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The Ventriloquist’s Tale by Pauline Melville (thoughts)

September 8, 2011


My reading list is full of posts about the arrival of Carl’s wonderful R.I.P. challenge, a celebration of all things spooky and gothic. So I thought this was the perfect time to tell you about The Ventriloquist’s Tale, a book I’m surprised isn’t better known in the blogosphere, considering its rich gothic tones. Melville is Guyanese, and this is set in Guyana (a small South American country that borders Venezuela, Brazil, Suriname, and the Atlantic), which makes it what I would call ‘tropical’ gothic. I’m not sure if y’all know what I’m talking about, but essentially many of the tropes of traditional British gothic lit (secrets, taboo, family curses, isolation, decay, religion, etc.) re-imagined in a lush setting and intertwined with colonial and postcolonial themes. But I don’t want to make it sound like an ‘issue’ book: Melville is at heart a storyteller, and the book’s narrative grabbed me from the first page. The story moves back and forth between two primary love stories: a modern-day affair between Choky, a Guyanese man visiting the capital from the provinces, and Rosa, a British scholar visiting for research and a 1930s affair between two of Choky’s relatives; it’s sometimes difficult to balance multiple narrative threads, but Melville pulls it off with aplomb. Meanwhile, Guyana is vividly rendered: it’s almost one of the major characters, it receives so much loving attention. And the writing is just so intelligent: there is a lot of skewering here of various tropes and stereotypes and Western presentations of ‘Amazon’ tribes which was great fun. It reminds me a bit of Byatt, although more accessible (the prose isn’t nearly as baroque, nor is the cast of characters as sprawling). All in all, a book to lose yourself in, and one that made me want to get my hands on more of Melville!

If I’ve made you curious, you can read the first chapter online for free; unfortunately, this is already out of print, but hopefully that taste will convince you to track down a copy!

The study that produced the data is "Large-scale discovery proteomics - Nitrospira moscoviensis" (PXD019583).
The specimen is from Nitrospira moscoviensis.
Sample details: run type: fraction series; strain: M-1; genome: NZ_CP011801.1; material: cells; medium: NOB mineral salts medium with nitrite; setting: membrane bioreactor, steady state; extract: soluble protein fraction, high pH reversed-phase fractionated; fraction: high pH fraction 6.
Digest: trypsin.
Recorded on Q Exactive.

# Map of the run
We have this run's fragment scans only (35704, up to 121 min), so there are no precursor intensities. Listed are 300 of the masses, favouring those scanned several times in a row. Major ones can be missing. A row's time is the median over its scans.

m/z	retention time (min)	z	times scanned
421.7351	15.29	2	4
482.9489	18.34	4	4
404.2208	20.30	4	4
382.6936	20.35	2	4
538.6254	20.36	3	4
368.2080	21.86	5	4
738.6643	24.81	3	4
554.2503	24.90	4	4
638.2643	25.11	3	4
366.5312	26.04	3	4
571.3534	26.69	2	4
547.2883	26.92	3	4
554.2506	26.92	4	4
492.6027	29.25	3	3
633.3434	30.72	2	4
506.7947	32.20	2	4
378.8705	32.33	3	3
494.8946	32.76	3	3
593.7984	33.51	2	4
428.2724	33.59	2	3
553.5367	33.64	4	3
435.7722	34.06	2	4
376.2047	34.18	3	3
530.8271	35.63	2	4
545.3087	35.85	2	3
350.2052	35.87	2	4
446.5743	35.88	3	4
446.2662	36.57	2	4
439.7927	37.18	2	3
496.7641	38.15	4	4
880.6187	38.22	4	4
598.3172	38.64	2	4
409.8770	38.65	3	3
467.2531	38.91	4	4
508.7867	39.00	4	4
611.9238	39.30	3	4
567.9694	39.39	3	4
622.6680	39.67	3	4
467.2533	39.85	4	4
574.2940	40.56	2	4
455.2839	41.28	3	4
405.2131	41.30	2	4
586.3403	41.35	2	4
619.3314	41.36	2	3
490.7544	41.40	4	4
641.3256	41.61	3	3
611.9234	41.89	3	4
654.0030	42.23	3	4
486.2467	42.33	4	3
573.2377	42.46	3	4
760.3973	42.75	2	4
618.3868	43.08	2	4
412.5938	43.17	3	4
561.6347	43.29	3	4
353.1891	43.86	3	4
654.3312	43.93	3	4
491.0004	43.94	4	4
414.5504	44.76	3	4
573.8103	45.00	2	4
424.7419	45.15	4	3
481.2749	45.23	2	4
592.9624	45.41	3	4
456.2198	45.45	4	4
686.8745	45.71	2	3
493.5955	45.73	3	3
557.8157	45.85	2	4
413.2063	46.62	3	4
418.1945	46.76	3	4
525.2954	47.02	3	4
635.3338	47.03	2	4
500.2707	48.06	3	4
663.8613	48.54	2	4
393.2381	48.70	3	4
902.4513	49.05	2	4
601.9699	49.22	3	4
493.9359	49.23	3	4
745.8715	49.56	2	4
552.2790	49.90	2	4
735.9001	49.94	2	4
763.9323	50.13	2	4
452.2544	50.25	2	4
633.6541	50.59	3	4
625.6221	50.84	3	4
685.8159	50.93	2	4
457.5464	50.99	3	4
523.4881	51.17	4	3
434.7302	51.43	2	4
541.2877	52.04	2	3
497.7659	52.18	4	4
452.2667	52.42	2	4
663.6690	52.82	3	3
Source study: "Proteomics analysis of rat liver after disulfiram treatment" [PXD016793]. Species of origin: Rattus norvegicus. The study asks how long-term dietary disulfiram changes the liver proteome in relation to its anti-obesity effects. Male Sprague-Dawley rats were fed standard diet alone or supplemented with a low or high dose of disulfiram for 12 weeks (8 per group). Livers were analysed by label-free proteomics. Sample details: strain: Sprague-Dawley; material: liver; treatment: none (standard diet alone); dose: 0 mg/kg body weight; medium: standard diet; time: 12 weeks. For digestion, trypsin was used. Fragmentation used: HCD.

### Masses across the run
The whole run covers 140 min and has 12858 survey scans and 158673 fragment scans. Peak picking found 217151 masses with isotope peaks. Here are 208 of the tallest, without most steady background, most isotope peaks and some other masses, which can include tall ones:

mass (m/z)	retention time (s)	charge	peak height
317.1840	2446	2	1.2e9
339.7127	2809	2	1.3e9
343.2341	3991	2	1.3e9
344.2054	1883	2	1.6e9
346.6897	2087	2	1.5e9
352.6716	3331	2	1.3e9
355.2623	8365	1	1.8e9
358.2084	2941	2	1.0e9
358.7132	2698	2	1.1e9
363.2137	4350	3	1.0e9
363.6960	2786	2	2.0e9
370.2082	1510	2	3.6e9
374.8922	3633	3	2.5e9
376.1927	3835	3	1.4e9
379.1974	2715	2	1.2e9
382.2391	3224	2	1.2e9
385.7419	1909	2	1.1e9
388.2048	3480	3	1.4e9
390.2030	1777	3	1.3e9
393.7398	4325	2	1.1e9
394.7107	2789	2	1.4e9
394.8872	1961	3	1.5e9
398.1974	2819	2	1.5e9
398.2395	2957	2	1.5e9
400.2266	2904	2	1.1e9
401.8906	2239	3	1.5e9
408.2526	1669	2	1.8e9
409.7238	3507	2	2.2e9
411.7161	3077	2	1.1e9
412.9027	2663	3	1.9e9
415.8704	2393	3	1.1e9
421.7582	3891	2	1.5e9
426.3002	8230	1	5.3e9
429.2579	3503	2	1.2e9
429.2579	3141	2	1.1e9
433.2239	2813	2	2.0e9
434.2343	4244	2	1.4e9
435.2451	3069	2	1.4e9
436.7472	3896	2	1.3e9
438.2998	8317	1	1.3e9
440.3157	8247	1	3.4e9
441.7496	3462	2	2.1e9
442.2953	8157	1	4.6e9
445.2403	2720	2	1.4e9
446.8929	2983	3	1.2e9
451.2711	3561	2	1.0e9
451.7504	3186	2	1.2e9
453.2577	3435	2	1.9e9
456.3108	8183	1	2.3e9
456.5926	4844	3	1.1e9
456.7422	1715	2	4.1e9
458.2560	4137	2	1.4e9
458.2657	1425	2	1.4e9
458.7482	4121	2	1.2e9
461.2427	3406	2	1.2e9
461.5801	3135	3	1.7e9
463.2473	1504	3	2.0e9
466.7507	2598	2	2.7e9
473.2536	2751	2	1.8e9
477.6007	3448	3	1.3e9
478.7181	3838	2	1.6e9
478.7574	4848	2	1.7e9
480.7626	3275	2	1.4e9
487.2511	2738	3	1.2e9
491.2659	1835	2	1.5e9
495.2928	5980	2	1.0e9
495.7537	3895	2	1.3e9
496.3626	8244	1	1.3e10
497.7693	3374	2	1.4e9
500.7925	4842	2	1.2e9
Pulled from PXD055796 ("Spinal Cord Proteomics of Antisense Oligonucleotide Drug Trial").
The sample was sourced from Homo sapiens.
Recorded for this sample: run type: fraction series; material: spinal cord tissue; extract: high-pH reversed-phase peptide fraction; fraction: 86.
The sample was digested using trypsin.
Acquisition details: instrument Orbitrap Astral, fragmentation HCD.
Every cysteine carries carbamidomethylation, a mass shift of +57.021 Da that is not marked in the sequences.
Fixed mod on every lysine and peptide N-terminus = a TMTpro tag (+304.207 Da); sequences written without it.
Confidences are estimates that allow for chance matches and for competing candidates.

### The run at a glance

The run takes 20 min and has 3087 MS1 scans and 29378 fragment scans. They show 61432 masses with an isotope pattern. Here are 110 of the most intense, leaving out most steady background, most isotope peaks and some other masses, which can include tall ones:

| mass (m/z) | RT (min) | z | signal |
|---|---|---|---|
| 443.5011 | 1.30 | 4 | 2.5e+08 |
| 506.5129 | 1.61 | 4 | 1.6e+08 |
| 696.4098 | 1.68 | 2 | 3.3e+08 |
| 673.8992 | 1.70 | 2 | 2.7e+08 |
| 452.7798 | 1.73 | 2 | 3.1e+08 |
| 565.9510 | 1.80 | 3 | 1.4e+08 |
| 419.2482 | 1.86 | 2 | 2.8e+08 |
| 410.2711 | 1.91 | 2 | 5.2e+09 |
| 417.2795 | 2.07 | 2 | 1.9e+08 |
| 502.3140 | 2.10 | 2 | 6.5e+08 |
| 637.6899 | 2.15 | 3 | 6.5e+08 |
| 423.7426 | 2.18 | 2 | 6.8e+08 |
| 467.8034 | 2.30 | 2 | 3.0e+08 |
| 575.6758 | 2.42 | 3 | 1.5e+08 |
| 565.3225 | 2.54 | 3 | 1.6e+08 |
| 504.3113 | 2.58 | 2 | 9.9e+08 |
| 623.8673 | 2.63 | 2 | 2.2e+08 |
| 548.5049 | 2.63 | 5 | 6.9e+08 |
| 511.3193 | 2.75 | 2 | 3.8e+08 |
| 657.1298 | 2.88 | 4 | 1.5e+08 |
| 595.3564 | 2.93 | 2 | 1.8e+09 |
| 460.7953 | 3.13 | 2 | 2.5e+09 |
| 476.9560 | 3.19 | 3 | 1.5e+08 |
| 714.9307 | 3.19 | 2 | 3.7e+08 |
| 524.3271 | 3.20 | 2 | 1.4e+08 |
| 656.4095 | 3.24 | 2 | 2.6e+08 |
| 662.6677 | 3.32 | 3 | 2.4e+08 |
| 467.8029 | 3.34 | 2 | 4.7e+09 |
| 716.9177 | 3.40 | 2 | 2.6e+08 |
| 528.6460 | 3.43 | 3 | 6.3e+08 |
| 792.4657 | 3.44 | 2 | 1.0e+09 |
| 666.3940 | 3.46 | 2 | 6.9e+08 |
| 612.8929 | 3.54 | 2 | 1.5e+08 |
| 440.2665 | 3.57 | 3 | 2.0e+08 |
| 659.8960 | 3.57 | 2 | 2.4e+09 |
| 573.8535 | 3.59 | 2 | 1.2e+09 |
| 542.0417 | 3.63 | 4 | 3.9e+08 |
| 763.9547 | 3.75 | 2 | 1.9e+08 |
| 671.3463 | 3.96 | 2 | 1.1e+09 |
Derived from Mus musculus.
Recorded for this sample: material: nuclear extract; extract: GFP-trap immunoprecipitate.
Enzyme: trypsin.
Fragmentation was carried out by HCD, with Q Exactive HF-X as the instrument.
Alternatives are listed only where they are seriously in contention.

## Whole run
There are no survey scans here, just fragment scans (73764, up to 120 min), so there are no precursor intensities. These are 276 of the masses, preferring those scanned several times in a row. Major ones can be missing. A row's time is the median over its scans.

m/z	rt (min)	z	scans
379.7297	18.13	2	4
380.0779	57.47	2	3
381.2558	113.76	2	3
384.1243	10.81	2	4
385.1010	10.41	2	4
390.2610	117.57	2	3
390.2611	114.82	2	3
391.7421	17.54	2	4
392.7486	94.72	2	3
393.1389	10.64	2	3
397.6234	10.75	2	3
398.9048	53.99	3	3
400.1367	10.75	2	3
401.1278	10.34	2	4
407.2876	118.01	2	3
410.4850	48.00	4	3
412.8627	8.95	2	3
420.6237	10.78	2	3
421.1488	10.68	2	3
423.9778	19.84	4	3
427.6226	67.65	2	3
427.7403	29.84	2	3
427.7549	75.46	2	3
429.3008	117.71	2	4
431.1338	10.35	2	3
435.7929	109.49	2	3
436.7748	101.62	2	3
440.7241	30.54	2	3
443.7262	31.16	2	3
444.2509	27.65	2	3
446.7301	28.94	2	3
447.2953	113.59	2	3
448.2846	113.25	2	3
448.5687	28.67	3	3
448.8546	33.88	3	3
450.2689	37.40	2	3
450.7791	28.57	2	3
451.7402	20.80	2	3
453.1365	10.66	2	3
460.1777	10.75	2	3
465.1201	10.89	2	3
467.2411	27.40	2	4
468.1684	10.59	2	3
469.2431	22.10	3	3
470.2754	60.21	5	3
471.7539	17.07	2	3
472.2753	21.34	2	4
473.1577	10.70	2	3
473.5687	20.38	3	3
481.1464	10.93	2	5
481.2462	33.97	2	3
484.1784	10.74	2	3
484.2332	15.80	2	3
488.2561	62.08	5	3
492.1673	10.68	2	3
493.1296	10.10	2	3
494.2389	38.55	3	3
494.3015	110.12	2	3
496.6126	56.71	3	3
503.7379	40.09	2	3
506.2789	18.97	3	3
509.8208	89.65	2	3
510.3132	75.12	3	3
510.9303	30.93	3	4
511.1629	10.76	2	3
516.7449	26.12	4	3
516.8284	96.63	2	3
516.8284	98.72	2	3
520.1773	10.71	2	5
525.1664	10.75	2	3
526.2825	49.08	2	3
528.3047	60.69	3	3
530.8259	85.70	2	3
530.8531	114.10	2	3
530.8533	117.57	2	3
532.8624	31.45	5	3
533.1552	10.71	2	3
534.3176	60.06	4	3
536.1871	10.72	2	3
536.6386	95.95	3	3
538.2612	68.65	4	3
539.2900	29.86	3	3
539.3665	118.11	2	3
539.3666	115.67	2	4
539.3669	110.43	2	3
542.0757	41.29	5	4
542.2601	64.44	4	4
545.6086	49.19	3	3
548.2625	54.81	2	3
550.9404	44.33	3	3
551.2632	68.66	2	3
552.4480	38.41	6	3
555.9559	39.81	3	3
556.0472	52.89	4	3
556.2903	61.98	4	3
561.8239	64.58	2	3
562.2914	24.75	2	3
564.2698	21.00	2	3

Suggested Companion Reads (R.I.P. participants take note: I think all three of the fiction books on this list would also be great additions to your challenge pool!)

  • Angels & Insects by A.S. Byatt (Since I mentioned her! This collection of two novellas is what I kept thinking of while I read The Ventriloquist’s Tale.)
  • Cereus Blooms at Night by Shani Mootoo (More tropical gothic goodness!)
  • A Spell of Winter by Helen Dunmore (The other gothic novel featuring incest that I picked up thanks to Orange July and ended up loving.)
  • Chrysalis by Kim Todd (Wonderful biography of a fascinating eighteenth century German woman who travelled to Suriname in order to study the life cycle of moths.)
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14 Comments leave one →
  1. September 8, 2011 7:17 am

    Nice review, Eva! A gothic story set in Guyana – that looks really interesting! I loved your description – “the prose isn’t nearly as baroque, nor is the cast of characters as sprawling” :)

  2. September 8, 2011 10:19 am

    This does sound really good. I enjoy Gothic things, so it sounds up my alley!

  3. September 8, 2011 12:38 pm

    This sounds really great, sad to hear it is out of print!

    • September 13, 2011 8:44 am

      I know: I can’t believe how quickly some books go out of print! And it tends to be the international ones. :(

  4. September 8, 2011 6:26 pm

    Oooh, this really does sound wonderful…hope it won’t be too hard to track down a copy. You know, ’cause I don’t already have enough books to read here. Many of them because of you. :P

  5. September 8, 2011 8:24 pm

    Umm…am I the only one that is adding all of these books to my TBR list for the R.I.P. challenge to check out??? LOL! This sounds really interesting and I hope I can get my hands on a copy.

    • September 13, 2011 8:44 am

      Yay: they’re all really wonderful books! :D

  6. September 9, 2011 11:14 am

    Cool! I don’t think I’ve read a book exactly like this flavor of Gothic, but it sounds ridiculously good!

  7. September 11, 2011 1:20 am

    Tropical gothic sounds like an awesome category! You’ve sold me on this one. There’s one copy in my library system so luckily I can get my hands on it!

  8. September 12, 2011 3:34 pm

    I too like the sounds of “tropical gothic” and of this book. Thanks for the review!

  9. September 13, 2011 8:45 am

    I’m glad people didn’t think I was crazy calling things ‘tropical gothic’! In the past, I’ve called it Caribbean gothic, but I’m not sure if Guyana would be considered Caribbean or Latin American.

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